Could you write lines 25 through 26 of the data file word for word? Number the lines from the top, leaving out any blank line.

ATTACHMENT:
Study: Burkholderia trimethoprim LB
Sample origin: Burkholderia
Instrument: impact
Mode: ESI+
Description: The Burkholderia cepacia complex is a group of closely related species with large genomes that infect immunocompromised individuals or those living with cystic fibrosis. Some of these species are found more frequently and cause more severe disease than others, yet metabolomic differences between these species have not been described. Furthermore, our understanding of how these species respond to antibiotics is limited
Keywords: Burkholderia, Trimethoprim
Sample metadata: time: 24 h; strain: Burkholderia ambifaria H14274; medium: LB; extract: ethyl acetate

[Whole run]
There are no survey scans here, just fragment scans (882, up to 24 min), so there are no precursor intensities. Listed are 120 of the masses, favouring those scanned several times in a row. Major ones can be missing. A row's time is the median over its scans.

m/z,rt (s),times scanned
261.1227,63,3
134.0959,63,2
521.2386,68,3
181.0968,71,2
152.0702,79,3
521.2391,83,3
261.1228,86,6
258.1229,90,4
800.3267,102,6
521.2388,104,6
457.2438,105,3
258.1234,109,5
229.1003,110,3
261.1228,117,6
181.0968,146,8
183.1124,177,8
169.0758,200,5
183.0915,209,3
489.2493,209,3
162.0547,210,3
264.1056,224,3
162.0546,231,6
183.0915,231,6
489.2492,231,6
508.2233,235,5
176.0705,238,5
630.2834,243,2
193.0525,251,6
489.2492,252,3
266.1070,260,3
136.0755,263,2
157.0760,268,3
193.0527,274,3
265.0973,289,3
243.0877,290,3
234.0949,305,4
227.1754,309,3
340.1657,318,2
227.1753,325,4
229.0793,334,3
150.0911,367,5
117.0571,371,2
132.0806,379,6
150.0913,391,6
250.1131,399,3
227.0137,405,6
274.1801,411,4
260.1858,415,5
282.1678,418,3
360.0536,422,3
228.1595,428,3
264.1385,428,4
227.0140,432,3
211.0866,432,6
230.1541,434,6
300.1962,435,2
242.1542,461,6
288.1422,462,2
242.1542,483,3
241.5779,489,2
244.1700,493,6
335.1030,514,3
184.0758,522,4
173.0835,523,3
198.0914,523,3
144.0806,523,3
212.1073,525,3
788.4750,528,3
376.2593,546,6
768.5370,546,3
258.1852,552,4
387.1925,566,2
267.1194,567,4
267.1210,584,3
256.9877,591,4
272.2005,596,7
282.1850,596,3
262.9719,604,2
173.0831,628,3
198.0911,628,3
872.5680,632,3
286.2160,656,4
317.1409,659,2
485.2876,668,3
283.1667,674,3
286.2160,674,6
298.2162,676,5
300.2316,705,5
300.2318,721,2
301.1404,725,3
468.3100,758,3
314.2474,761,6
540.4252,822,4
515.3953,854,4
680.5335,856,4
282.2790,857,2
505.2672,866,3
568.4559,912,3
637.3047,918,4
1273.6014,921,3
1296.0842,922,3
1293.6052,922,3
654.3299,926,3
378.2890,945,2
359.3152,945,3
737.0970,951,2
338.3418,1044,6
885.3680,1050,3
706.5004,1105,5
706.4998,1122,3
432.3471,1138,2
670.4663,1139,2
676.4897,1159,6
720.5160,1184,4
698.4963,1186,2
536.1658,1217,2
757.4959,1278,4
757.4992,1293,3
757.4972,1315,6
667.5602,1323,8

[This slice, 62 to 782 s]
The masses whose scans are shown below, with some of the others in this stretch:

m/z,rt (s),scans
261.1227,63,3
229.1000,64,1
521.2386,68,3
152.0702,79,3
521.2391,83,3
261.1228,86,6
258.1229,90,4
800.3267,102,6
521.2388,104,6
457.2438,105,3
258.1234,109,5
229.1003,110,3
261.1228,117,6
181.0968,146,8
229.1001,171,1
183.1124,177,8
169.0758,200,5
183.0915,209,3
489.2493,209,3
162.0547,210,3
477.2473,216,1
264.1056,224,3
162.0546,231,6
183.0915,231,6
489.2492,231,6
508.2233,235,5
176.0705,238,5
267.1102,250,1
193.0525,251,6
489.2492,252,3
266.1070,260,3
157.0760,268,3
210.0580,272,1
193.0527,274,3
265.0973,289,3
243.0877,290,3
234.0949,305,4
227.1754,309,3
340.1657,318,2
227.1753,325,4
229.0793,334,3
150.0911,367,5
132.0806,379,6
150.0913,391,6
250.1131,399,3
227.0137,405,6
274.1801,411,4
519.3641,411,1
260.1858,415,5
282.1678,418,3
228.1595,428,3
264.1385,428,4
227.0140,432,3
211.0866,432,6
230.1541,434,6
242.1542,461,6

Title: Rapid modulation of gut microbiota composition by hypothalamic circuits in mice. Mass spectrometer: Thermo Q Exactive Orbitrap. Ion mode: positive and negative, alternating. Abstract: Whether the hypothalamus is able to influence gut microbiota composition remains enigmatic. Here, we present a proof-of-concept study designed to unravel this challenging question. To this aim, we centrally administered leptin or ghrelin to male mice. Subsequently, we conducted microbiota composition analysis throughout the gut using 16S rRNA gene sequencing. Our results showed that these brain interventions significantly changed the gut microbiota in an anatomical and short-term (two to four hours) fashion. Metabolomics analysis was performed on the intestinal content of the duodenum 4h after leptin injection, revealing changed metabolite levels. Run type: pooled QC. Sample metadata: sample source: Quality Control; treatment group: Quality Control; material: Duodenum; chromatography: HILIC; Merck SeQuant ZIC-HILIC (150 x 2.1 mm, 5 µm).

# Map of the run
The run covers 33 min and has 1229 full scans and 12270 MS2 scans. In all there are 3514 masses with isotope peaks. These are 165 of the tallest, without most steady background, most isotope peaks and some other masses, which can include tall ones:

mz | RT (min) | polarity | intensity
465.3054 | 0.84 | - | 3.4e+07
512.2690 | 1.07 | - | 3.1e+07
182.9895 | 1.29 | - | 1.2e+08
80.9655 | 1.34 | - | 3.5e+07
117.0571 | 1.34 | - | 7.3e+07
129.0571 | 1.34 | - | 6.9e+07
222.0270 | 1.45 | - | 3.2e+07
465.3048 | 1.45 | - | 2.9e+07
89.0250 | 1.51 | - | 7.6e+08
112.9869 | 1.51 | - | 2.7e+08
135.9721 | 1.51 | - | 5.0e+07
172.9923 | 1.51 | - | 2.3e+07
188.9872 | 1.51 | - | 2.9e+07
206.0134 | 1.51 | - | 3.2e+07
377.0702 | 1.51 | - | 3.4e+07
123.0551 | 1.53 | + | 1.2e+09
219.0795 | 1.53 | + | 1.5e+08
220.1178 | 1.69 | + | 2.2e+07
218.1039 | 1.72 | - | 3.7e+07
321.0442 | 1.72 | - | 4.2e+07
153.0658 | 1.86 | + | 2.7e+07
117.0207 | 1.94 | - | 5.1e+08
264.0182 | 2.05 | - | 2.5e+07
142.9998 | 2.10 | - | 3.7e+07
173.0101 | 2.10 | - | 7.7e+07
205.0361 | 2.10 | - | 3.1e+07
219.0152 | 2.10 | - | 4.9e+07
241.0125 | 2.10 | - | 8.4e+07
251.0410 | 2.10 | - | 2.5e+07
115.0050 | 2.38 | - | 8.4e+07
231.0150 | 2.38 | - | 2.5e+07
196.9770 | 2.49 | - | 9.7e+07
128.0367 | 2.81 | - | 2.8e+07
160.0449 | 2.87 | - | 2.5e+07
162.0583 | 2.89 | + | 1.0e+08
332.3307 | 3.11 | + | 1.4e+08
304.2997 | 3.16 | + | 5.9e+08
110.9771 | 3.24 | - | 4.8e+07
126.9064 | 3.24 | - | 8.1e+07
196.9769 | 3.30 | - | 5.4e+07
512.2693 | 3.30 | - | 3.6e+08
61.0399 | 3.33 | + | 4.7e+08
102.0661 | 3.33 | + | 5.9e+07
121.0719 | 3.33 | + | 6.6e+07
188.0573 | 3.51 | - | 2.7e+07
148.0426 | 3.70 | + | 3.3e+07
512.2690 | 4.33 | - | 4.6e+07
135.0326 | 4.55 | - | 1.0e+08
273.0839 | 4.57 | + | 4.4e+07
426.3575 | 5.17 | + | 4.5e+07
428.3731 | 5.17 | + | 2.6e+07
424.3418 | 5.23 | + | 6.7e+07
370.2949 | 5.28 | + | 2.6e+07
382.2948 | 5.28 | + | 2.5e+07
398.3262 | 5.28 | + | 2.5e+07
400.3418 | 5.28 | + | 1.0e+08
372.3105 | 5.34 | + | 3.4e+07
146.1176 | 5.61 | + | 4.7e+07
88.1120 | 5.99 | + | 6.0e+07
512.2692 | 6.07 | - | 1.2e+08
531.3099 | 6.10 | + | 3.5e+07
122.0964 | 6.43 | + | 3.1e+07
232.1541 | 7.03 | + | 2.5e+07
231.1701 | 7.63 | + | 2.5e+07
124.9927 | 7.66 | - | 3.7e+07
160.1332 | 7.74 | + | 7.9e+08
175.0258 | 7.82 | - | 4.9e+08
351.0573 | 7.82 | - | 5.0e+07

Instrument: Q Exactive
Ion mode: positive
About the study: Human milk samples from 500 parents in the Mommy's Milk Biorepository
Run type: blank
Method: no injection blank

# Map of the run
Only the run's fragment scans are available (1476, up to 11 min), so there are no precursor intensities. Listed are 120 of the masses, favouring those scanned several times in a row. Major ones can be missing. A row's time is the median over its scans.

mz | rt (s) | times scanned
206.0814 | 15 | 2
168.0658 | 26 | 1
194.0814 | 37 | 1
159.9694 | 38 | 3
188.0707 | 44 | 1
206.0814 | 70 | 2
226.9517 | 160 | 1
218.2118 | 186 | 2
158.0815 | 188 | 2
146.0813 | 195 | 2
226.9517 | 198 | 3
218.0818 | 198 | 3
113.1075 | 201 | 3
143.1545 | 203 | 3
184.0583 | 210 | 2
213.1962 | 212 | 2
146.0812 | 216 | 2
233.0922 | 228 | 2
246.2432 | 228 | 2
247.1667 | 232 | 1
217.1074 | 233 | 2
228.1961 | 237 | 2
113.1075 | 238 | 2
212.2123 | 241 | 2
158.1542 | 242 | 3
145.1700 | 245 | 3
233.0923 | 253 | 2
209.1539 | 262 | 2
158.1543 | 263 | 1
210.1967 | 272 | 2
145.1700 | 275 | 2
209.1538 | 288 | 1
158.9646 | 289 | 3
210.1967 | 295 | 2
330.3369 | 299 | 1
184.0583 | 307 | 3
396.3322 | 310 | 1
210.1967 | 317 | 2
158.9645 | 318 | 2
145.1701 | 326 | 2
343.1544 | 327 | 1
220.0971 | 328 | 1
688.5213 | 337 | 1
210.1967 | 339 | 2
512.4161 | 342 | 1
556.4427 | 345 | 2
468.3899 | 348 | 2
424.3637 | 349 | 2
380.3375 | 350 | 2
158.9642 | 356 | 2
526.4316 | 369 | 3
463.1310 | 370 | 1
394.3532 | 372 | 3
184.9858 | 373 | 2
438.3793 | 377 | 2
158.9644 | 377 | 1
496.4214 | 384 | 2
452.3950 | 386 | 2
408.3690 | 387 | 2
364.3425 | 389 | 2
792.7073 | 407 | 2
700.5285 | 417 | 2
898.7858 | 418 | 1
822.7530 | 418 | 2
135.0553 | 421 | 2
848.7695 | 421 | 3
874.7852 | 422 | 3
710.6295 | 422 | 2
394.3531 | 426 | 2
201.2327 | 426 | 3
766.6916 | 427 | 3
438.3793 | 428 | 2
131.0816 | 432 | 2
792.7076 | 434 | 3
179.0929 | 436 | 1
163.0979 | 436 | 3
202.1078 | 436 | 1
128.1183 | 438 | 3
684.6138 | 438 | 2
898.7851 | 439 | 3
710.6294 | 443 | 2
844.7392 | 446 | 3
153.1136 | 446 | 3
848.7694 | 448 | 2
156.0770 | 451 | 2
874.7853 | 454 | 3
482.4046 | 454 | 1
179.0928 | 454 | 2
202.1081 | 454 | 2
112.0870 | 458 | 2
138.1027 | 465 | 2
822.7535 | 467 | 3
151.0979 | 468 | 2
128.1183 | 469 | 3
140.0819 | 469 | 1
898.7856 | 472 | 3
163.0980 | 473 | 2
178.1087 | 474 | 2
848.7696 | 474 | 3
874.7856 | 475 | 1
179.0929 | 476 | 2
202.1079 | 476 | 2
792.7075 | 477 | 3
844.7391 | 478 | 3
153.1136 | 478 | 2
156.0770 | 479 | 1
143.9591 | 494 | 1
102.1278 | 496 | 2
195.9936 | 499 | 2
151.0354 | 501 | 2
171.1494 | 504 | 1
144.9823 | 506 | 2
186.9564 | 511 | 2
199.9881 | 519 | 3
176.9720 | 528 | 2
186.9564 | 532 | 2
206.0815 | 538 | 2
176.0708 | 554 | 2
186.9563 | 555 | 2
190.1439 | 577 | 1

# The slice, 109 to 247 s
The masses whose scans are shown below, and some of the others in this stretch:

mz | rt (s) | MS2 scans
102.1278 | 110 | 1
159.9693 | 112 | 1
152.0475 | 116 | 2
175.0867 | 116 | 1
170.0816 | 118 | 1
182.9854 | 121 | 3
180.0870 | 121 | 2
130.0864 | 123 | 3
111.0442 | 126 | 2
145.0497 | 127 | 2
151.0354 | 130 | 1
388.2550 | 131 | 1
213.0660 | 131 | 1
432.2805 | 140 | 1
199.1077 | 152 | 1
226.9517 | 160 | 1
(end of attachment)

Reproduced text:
181.0968,146,8
183.1124,177,8